The Australian finished fourth at last year's Tour de France, and had a quiet end to 2021, but has looked incredibly consistent so far this year. He has finished in the top ten of every stage race he has finished, including a career-best sixth at the Volta a Catalunya, before going one better with fifth overall at the Tour de Romandie.

It was time to go even better and finish on the podium, and so he did just that. It was a shame for him that the Jumbo-Visma pair of Vingegaard and Roglič were in such outstanding form, otherwise he might have won a stage, or won the whole thing overall. As the best of the rest, he can certainly be proud of his performance over a week.

It will do wonders for his confidence, as he heads into his second Tour for AG2R. Last year was a bit of a surprise, but people will be expecting more from him this time around. On this evidence, he will be one of the contenders for a podium at the Grand Tour, maybe even better if the stars align.

What's going on with breakaways?

Critérium du Dauphiné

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At the Giro d'Italia there were a couple of days where the breakaway managed to outfox the peloton, and this trend continued at the Dauphiné. Two separate stages of the eight-day race went to the break, to riders from TotalEnergies in fact, as the peloton mismanaged the chase, and ruined the occasion for the sprinters.

On stage two, Alexis Vuillermoz was the winner as the escapees beat the onrushing peloton by just five seconds, and then on stage six, the break has a more comfortable 30 second gap, as Valentin Ferron triumphed. Breakaway wins are nothing new, of course, otherwise the whole exercise of going up the road would be futile. 

What is seemingly new is the break's ability to conspire cleverly against the main bunch. This week's Dauphiné was a bit different because there were not many sprint options and teams at the race, so not many people there to control the race, but it was still interesting to see. It might have something to do with advances in aerodynamics, but it is always intriguing to see a few riders stick away from a charging peloton.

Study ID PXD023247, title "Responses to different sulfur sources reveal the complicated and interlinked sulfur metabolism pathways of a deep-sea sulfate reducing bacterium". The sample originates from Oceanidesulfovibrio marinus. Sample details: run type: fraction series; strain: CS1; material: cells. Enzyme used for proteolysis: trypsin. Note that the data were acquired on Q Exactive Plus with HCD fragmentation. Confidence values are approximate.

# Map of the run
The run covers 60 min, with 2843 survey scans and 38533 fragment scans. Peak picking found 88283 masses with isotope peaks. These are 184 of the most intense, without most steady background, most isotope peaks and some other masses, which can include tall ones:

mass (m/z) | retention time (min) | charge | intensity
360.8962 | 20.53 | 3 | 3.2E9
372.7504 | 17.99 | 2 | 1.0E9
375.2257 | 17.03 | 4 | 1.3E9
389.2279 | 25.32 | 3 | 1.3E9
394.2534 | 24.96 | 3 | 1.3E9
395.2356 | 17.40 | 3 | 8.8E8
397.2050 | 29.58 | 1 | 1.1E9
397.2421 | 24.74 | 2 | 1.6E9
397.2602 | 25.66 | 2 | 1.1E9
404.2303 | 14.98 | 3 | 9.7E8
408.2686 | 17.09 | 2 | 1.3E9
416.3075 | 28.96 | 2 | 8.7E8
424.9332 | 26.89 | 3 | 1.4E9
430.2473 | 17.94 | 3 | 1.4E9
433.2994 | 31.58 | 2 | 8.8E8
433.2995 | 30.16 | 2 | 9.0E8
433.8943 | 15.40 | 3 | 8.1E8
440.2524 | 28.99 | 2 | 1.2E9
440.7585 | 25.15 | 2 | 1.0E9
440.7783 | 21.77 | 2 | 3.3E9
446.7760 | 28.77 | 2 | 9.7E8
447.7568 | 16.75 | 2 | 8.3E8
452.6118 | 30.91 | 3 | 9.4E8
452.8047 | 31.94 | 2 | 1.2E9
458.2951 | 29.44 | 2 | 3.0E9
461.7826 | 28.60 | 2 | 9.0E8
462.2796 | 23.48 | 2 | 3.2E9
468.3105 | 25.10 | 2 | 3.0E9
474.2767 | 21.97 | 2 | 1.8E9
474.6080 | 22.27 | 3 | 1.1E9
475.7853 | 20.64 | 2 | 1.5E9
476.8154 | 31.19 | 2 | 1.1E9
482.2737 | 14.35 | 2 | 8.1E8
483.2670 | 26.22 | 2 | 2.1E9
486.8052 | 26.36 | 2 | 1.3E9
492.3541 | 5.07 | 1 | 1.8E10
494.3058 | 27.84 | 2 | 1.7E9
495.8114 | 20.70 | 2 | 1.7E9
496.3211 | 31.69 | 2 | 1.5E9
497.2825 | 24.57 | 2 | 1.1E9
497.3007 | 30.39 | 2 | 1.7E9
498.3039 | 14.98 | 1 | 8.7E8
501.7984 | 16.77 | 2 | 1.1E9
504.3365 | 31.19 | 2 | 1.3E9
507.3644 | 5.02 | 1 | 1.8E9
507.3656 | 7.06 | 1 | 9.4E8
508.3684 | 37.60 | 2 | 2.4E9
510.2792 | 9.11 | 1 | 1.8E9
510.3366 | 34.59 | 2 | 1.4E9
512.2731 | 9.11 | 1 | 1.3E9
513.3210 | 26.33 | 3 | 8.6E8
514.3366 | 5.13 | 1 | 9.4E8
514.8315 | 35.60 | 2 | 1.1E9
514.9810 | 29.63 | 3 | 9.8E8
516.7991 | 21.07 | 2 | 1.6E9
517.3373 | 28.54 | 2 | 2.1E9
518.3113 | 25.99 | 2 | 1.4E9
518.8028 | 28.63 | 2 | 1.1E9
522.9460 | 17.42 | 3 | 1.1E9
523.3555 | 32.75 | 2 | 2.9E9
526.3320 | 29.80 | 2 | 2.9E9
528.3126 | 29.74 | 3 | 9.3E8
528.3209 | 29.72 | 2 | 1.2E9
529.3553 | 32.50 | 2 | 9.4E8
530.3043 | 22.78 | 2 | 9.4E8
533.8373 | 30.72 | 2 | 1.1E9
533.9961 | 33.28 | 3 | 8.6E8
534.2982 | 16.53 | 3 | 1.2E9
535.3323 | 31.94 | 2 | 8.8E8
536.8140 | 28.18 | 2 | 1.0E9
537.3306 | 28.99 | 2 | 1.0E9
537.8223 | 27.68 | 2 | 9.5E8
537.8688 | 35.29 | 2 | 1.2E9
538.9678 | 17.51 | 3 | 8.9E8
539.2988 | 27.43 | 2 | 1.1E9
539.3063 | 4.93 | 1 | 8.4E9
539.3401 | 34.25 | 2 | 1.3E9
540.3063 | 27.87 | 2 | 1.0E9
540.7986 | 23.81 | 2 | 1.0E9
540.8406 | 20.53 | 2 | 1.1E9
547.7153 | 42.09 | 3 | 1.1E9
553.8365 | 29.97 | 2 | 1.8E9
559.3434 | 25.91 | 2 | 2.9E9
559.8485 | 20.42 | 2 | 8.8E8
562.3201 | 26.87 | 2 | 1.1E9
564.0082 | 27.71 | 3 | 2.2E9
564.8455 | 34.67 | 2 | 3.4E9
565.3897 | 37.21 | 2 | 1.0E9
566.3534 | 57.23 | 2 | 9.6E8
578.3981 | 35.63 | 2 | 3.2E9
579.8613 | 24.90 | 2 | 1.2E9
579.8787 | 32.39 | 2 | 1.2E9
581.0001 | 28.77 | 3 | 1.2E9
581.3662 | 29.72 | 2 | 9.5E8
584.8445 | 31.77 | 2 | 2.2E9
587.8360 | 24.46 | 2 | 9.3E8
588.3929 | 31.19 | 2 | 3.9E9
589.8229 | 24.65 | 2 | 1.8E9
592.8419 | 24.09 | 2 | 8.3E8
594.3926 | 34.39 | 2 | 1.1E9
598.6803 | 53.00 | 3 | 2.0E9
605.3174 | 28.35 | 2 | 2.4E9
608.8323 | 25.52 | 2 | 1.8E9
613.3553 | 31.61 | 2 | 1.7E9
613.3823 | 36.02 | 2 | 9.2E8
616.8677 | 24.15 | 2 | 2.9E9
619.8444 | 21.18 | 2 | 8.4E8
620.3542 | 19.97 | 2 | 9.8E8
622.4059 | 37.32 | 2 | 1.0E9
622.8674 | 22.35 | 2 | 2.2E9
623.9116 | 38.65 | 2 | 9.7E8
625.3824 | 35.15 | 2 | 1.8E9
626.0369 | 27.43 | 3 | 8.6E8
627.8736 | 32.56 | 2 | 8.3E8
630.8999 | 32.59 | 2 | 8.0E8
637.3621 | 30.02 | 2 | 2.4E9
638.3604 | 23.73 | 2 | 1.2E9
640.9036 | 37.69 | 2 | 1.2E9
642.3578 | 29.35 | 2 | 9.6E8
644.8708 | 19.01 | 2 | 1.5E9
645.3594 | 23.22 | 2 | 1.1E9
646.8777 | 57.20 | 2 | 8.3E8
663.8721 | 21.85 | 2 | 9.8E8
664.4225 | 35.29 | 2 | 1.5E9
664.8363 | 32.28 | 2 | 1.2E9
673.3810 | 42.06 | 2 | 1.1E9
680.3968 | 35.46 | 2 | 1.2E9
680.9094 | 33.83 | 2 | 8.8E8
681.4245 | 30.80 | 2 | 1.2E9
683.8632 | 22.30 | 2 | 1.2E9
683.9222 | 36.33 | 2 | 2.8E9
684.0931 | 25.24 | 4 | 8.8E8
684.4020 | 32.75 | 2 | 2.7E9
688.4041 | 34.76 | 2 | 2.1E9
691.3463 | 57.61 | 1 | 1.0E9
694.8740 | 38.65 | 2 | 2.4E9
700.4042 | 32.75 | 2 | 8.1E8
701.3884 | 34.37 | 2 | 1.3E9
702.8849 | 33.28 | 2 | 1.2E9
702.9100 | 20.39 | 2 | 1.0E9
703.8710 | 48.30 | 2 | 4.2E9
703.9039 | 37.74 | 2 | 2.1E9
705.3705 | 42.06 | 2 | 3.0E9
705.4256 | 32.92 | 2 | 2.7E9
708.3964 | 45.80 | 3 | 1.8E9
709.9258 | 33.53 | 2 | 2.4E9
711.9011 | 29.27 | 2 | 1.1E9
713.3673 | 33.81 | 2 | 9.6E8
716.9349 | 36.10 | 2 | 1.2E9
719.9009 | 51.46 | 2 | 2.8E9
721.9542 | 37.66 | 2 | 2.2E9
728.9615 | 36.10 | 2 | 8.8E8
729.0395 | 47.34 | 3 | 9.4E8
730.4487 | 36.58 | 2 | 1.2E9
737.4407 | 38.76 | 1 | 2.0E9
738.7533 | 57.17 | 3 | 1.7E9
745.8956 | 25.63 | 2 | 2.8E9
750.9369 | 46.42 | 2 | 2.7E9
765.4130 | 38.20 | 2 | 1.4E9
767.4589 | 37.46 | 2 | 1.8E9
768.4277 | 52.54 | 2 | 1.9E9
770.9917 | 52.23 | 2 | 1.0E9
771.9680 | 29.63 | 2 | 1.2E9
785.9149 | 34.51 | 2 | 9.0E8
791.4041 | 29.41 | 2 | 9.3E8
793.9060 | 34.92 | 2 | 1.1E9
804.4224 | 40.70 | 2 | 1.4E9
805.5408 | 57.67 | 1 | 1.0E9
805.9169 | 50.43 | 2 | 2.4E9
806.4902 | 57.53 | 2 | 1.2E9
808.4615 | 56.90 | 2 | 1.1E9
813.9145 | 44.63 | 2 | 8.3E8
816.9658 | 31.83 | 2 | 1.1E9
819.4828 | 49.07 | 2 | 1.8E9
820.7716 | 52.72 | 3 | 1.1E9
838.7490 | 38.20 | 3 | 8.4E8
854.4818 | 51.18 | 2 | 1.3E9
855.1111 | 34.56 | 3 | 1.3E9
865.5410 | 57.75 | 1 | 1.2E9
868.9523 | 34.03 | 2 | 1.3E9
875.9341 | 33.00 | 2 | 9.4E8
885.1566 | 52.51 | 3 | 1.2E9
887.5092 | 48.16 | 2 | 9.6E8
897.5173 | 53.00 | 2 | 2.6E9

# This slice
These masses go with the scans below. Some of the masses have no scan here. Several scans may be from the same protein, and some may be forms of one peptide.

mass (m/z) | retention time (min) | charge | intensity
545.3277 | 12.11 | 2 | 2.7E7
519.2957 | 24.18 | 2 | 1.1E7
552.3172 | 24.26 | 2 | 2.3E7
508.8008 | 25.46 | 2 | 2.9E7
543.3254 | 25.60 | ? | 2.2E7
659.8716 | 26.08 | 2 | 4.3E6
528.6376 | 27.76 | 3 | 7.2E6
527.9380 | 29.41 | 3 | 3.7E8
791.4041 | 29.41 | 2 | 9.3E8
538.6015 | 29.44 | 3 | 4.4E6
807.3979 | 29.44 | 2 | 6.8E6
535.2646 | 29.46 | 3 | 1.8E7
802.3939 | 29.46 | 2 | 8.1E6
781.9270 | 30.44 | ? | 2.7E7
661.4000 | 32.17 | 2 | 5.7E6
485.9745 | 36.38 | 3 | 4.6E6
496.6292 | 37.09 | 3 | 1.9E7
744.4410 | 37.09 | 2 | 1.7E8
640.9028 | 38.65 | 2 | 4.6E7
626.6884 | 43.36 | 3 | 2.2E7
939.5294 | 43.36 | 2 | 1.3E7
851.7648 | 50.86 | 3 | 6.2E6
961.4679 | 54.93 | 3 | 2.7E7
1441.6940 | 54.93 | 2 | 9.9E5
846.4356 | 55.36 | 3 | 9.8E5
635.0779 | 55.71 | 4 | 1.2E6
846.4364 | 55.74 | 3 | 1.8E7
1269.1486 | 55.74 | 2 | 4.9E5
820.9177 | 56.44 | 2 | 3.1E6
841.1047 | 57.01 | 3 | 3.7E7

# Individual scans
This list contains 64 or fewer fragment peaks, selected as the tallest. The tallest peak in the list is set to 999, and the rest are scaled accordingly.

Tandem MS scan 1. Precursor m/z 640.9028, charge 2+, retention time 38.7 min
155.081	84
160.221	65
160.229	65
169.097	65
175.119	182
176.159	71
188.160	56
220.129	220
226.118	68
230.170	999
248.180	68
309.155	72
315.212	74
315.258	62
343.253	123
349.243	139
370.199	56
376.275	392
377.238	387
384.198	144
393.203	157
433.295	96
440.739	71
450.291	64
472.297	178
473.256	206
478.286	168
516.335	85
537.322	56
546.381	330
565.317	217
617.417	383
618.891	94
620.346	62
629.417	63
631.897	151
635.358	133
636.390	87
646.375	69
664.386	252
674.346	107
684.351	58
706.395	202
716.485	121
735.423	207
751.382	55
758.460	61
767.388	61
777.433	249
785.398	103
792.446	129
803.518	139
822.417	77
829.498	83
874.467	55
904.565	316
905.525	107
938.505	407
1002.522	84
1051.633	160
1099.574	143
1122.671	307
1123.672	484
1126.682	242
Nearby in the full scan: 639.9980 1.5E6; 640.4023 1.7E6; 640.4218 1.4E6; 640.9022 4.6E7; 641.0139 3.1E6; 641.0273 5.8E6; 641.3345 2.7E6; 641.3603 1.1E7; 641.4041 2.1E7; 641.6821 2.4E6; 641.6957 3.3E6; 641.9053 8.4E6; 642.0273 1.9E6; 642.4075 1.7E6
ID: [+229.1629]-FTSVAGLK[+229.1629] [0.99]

Ineos Grenadiers' Dauphiné squad looks like it might be the B team

Critérium du Dauphiné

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The Dauphiné was just the sixth time that Tao Geoghegan Hart (Ineos Grenadiers) finished in the top ten overall at a WorldTour stage race, so on that metric it was a good week for the Englishman. However, after sitting in fourth on the penultimate day of the race, there might be some disappointment that he was not able to stay in the top five on the final day.

Admittedly, he did not have the best warm-up to the race, being hampered by crashes, injuries, and illness. He missed the Giro because of illness, and does not look likely to be in the Tour squad, which is a shame for him, but it is difficult to find a spot in such a stacked team.

The same is true of most of Ineos' Dauphiné riders, most of whom look unlikely to be part of their Tour plans. The A-team are those at the Tour de Suisse, including Adam Yates and Dani Martínez. The exceptions are Michał Kwiatkowski and Filippo Ganna, who one would assume would be in Copenhagen for the Tour, but nothing is certain.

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Adam is Cycling Weekly’s senior news and feature writer – his greatest love is road racing but as long as he is cycling on tarmac, he's happy. Before joining Cycling Weekly he spent two years writing for Procycling, where he interviewed riders and wrote about racing, speaking to people as varied as Demi Vollering to Philippe Gilbert. Before cycling took over my professional life, he covered ecclesiastical matters at the world’s largest Anglican newspaper and politics at Business Insider. Don't ask how that is related to cycling.